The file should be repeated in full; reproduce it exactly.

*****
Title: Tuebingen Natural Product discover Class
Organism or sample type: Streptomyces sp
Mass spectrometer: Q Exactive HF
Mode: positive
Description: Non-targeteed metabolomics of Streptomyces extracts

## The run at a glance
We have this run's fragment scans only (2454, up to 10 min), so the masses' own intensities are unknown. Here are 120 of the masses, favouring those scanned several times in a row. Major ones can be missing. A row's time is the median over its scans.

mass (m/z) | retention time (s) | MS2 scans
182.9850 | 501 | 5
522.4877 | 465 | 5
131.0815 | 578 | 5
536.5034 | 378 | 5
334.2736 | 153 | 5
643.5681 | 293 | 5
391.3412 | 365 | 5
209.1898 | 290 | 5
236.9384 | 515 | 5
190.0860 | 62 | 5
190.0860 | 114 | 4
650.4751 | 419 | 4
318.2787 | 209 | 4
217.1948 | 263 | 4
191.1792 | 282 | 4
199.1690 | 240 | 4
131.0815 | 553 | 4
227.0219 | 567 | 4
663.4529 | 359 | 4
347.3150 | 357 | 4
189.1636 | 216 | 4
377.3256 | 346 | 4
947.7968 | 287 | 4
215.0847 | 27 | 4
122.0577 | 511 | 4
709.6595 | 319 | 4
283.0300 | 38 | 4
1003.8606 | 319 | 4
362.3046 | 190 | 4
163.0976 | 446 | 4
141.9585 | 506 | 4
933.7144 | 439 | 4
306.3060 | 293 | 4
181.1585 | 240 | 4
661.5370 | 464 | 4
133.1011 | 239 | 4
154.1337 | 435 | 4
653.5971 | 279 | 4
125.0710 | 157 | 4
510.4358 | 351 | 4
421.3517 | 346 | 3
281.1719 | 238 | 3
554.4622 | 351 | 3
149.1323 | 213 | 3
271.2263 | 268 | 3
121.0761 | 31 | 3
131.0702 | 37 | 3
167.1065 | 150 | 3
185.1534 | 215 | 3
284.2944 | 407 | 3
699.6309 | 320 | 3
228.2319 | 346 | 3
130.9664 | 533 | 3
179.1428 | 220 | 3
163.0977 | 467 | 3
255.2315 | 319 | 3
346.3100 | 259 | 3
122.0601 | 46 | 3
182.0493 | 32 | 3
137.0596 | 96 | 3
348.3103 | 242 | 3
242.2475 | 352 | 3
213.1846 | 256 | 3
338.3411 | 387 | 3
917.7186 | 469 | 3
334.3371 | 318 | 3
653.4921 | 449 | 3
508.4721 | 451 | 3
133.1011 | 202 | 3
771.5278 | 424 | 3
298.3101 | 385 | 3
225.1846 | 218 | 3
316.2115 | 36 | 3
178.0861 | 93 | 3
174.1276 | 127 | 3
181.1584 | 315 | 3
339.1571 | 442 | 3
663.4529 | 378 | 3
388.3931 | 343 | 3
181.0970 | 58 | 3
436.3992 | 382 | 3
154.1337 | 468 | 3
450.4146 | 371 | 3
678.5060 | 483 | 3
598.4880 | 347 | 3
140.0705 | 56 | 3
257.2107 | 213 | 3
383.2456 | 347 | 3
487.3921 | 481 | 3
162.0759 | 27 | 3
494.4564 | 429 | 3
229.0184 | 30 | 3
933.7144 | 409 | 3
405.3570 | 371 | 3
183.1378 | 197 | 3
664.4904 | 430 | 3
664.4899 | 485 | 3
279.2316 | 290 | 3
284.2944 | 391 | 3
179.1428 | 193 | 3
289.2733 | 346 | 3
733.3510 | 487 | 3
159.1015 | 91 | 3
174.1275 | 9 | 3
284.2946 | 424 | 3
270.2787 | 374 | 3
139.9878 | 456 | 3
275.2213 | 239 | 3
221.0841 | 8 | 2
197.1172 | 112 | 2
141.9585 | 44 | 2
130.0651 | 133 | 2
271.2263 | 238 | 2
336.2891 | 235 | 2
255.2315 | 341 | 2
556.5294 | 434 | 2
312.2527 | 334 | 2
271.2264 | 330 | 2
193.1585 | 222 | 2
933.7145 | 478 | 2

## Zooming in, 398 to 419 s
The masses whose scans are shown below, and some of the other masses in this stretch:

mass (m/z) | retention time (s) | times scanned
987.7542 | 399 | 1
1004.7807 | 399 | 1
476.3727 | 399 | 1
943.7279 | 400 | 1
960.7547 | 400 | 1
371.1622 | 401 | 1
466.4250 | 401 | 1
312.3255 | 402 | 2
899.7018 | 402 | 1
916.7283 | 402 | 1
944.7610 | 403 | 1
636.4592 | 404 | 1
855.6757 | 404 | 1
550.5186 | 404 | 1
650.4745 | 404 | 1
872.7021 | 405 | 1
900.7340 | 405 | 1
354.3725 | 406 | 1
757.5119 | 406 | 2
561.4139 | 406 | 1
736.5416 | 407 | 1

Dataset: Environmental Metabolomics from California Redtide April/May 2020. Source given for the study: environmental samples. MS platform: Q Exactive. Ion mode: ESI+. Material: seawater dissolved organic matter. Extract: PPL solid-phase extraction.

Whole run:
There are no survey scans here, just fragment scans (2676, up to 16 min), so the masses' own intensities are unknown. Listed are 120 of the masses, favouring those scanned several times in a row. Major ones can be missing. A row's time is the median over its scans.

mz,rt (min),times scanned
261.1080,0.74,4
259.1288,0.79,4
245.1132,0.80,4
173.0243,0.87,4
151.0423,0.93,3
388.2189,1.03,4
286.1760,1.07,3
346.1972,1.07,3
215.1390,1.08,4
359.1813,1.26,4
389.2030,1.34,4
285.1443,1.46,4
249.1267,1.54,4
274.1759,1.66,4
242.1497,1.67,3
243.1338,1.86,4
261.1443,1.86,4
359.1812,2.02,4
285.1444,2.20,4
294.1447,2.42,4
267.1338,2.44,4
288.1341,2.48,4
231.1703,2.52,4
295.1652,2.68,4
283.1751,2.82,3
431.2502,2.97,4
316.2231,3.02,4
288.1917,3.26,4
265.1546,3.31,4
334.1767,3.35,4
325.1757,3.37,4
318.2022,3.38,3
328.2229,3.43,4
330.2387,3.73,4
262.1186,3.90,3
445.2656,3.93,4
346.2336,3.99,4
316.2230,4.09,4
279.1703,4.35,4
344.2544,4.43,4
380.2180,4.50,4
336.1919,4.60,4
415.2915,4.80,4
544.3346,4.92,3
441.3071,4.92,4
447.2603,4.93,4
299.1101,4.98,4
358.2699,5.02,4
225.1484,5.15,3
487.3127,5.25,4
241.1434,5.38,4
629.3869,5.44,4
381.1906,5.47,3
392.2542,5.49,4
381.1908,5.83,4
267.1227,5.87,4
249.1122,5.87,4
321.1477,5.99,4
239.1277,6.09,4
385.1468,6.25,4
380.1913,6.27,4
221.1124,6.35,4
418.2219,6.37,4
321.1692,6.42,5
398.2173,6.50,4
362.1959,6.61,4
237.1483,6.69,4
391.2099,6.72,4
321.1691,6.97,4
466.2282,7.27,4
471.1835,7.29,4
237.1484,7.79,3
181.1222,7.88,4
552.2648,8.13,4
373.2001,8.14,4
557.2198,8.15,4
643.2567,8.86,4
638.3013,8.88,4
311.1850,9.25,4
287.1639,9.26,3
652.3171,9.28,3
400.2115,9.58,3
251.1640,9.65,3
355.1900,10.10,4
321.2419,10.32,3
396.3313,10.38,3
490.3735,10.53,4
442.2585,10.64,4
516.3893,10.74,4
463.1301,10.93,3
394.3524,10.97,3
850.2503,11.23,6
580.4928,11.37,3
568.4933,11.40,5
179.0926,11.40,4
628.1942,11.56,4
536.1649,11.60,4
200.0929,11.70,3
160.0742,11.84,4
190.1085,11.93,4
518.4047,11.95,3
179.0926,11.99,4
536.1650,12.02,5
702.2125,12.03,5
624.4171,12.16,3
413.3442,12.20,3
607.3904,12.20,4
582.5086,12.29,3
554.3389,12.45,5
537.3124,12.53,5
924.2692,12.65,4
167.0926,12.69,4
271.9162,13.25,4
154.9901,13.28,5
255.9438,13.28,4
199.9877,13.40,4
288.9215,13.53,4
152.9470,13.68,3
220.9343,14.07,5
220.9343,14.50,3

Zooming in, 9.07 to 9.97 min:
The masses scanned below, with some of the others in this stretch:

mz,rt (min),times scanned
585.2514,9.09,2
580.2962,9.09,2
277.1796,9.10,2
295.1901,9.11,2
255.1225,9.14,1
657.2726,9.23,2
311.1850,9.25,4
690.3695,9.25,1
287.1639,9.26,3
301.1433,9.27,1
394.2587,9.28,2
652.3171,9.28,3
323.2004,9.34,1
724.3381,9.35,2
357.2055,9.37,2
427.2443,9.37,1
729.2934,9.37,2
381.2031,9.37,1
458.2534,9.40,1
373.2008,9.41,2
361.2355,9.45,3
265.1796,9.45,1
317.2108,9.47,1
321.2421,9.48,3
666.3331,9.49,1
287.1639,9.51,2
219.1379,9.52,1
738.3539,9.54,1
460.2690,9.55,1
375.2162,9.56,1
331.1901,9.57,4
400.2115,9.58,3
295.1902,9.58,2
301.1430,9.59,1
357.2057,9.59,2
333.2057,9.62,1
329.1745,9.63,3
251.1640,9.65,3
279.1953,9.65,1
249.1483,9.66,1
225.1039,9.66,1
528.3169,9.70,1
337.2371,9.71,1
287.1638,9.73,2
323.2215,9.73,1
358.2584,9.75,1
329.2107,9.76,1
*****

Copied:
Title: Tuebingen Natural Product discover Class
Organism or sample type: Streptomyces sp
Mass spectrometer: Q Exactive HF
Mode: positive
Description: Non-targeteed metabolomics of Streptomyces extracts

## The run at a glance
We have this run's fragment scans only (2454, up to 10 min), so the masses' own intensities are unknown. Here are 120 of the masses, favouring those scanned several times in a row. Major ones can be missing. A row's time is the median over its scans.

mass (m/z) | retention time (s) | MS2 scans
182.9850 | 501 | 5
522.4877 | 465 | 5
131.0815 | 578 | 5
536.5034 | 378 | 5
334.2736 | 153 | 5
643.5681 | 293 | 5
391.3412 | 365 | 5
209.1898 | 290 | 5
236.9384 | 515 | 5
190.0860 | 62 | 5
190.0860 | 114 | 4
650.4751 | 419 | 4
318.2787 | 209 | 4
217.1948 | 263 | 4
191.1792 | 282 | 4
199.1690 | 240 | 4
131.0815 | 553 | 4
227.0219 | 567 | 4
663.4529 | 359 | 4
347.3150 | 357 | 4
189.1636 | 216 | 4
377.3256 | 346 | 4
947.7968 | 287 | 4
215.0847 | 27 | 4
122.0577 | 511 | 4
709.6595 | 319 | 4
283.0300 | 38 | 4
1003.8606 | 319 | 4
362.3046 | 190 | 4
163.0976 | 446 | 4
141.9585 | 506 | 4
933.7144 | 439 | 4
306.3060 | 293 | 4
181.1585 | 240 | 4
661.5370 | 464 | 4
133.1011 | 239 | 4
154.1337 | 435 | 4
653.5971 | 279 | 4
125.0710 | 157 | 4
510.4358 | 351 | 4
421.3517 | 346 | 3
281.1719 | 238 | 3
554.4622 | 351 | 3
149.1323 | 213 | 3
271.2263 | 268 | 3
121.0761 | 31 | 3
131.0702 | 37 | 3
167.1065 | 150 | 3
185.1534 | 215 | 3
284.2944 | 407 | 3
699.6309 | 320 | 3
228.2319 | 346 | 3
130.9664 | 533 | 3
179.1428 | 220 | 3
163.0977 | 467 | 3
255.2315 | 319 | 3
346.3100 | 259 | 3
122.0601 | 46 | 3
182.0493 | 32 | 3
137.0596 | 96 | 3
348.3103 | 242 | 3
242.2475 | 352 | 3
213.1846 | 256 | 3
338.3411 | 387 | 3
917.7186 | 469 | 3
334.3371 | 318 | 3
653.4921 | 449 | 3
508.4721 | 451 | 3
133.1011 | 202 | 3
771.5278 | 424 | 3
298.3101 | 385 | 3
225.1846 | 218 | 3
316.2115 | 36 | 3
178.0861 | 93 | 3
174.1276 | 127 | 3
181.1584 | 315 | 3
339.1571 | 442 | 3
663.4529 | 378 | 3
388.3931 | 343 | 3
181.0970 | 58 | 3
436.3992 | 382 | 3
154.1337 | 468 | 3
450.4146 | 371 | 3
678.5060 | 483 | 3
598.4880 | 347 | 3
140.0705 | 56 | 3
257.2107 | 213 | 3
383.2456 | 347 | 3
487.3921 | 481 | 3
162.0759 | 27 | 3
494.4564 | 429 | 3
229.0184 | 30 | 3
933.7144 | 409 | 3
405.3570 | 371 | 3
183.1378 | 197 | 3
664.4904 | 430 | 3
664.4899 | 485 | 3
279.2316 | 290 | 3
284.2944 | 391 | 3
179.1428 | 193 | 3
289.2733 | 346 | 3
733.3510 | 487 | 3
159.1015 | 91 | 3
174.1275 | 9 | 3
284.2946 | 424 | 3
270.2787 | 374 | 3
139.9878 | 456 | 3
275.2213 | 239 | 3
221.0841 | 8 | 2
197.1172 | 112 | 2
141.9585 | 44 | 2
130.0651 | 133 | 2
271.2263 | 238 | 2
336.2891 | 235 | 2
255.2315 | 341 | 2
556.5294 | 434 | 2
312.2527 | 334 | 2
271.2264 | 330 | 2
193.1585 | 222 | 2
933.7145 | 478 | 2

## Zooming in, 398 to 419 s
The masses whose scans are shown below, and some of the other masses in this stretch:

mass (m/z) | retention time (s) | times scanned
987.7542 | 399 | 1
1004.7807 | 399 | 1
476.3727 | 399 | 1
943.7279 | 400 | 1
960.7547 | 400 | 1
371.1622 | 401 | 1
466.4250 | 401 | 1
312.3255 | 402 | 2
899.7018 | 402 | 1
916.7283 | 402 | 1
944.7610 | 403 | 1
636.4592 | 404 | 1
855.6757 | 404 | 1
550.5186 | 404 | 1
650.4745 | 404 | 1
872.7021 | 405 | 1
900.7340 | 405 | 1
354.3725 | 406 | 1
757.5119 | 406 | 2
561.4139 | 406 | 1
736.5416 | 407 | 1

Dataset: Environmental Metabolomics from California Redtide April/May 2020. Source given for the study: environmental samples. MS platform: Q Exactive. Ion mode: ESI+. Material: seawater dissolved organic matter. Extract: PPL solid-phase extraction.

Whole run:
There are no survey scans here, just fragment scans (2676, up to 16 min), so the masses' own intensities are unknown. Listed are 120 of the masses, favouring those scanned several times in a row. Major ones can be missing. A row's time is the median over its scans.

mz,rt (min),times scanned
261.1080,0.74,4
259.1288,0.79,4
245.1132,0.80,4
173.0243,0.87,4
151.0423,0.93,3
388.2189,1.03,4
286.1760,1.07,3
346.1972,1.07,3
215.1390,1.08,4
359.1813,1.26,4
389.2030,1.34,4
285.1443,1.46,4
249.1267,1.54,4
274.1759,1.66,4
242.1497,1.67,3
243.1338,1.86,4
261.1443,1.86,4
359.1812,2.02,4
285.1444,2.20,4
294.1447,2.42,4
267.1338,2.44,4
288.1341,2.48,4
231.1703,2.52,4
295.1652,2.68,4
283.1751,2.82,3
431.2502,2.97,4
316.2231,3.02,4
288.1917,3.26,4
265.1546,3.31,4
334.1767,3.35,4
325.1757,3.37,4
318.2022,3.38,3
328.2229,3.43,4
330.2387,3.73,4
262.1186,3.90,3
445.2656,3.93,4
346.2336,3.99,4
316.2230,4.09,4
279.1703,4.35,4
344.2544,4.43,4
380.2180,4.50,4
336.1919,4.60,4
415.2915,4.80,4
544.3346,4.92,3
441.3071,4.92,4
447.2603,4.93,4
299.1101,4.98,4
358.2699,5.02,4
225.1484,5.15,3
487.3127,5.25,4
241.1434,5.38,4
629.3869,5.44,4
381.1906,5.47,3
392.2542,5.49,4
381.1908,5.83,4
267.1227,5.87,4
249.1122,5.87,4
321.1477,5.99,4
239.1277,6.09,4
385.1468,6.25,4
380.1913,6.27,4
221.1124,6.35,4
418.2219,6.37,4
321.1692,6.42,5
398.2173,6.50,4
362.1959,6.61,4
237.1483,6.69,4
391.2099,6.72,4
321.1691,6.97,4
466.2282,7.27,4
471.1835,7.29,4
237.1484,7.79,3
181.1222,7.88,4
552.2648,8.13,4
373.2001,8.14,4
557.2198,8.15,4
643.2567,8.86,4
638.3013,8.88,4
311.1850,9.25,4
287.1639,9.26,3
652.3171,9.28,3
400.2115,9.58,3
251.1640,9.65,3
355.1900,10.10,4
321.2419,10.32,3
396.3313,10.38,3
490.3735,10.53,4
442.2585,10.64,4
516.3893,10.74,4
463.1301,10.93,3
394.3524,10.97,3
850.2503,11.23,6
580.4928,11.37,3
568.4933,11.40,5
179.0926,11.40,4
628.1942,11.56,4
536.1649,11.60,4
200.0929,11.70,3
160.0742,11.84,4
190.1085,11.93,4
518.4047,11.95,3
179.0926,11.99,4
536.1650,12.02,5
702.2125,12.03,5
624.4171,12.16,3
413.3442,12.20,3
607.3904,12.20,4
582.5086,12.29,3
554.3389,12.45,5
537.3124,12.53,5
924.2692,12.65,4
167.0926,12.69,4
271.9162,13.25,4
154.9901,13.28,5
255.9438,13.28,4
199.9877,13.40,4
288.9215,13.53,4
152.9470,13.68,3
220.9343,14.07,5
220.9343,14.50,3

Zooming in, 9.07 to 9.97 min:
The masses scanned below, with some of the others in this stretch:

mz,rt (min),times scanned
585.2514,9.09,2
580.2962,9.09,2
277.1796,9.10,2
295.1901,9.11,2
255.1225,9.14,1
657.2726,9.23,2
311.1850,9.25,4
690.3695,9.25,1
287.1639,9.26,3
301.1433,9.27,1
394.2587,9.28,2
652.3171,9.28,3
323.2004,9.34,1
724.3381,9.35,2
357.2055,9.37,2
427.2443,9.37,1
729.2934,9.37,2
381.2031,9.37,1
458.2534,9.40,1
373.2008,9.41,2
361.2355,9.45,3
265.1796,9.45,1
317.2108,9.47,1
321.2421,9.48,3
666.3331,9.49,1
287.1639,9.51,2
219.1379,9.52,1
738.3539,9.54,1
460.2690,9.55,1
375.2162,9.56,1
331.1901,9.57,4
400.2115,9.58,3
295.1902,9.58,2
301.1430,9.59,1
357.2057,9.59,2
333.2057,9.62,1
329.1745,9.63,3
251.1640,9.65,3
279.1953,9.65,1
249.1483,9.66,1
225.1039,9.66,1
528.3169,9.70,1
337.2371,9.71,1
287.1638,9.73,2
323.2215,9.73,1
358.2584,9.75,1
329.2107,9.76,1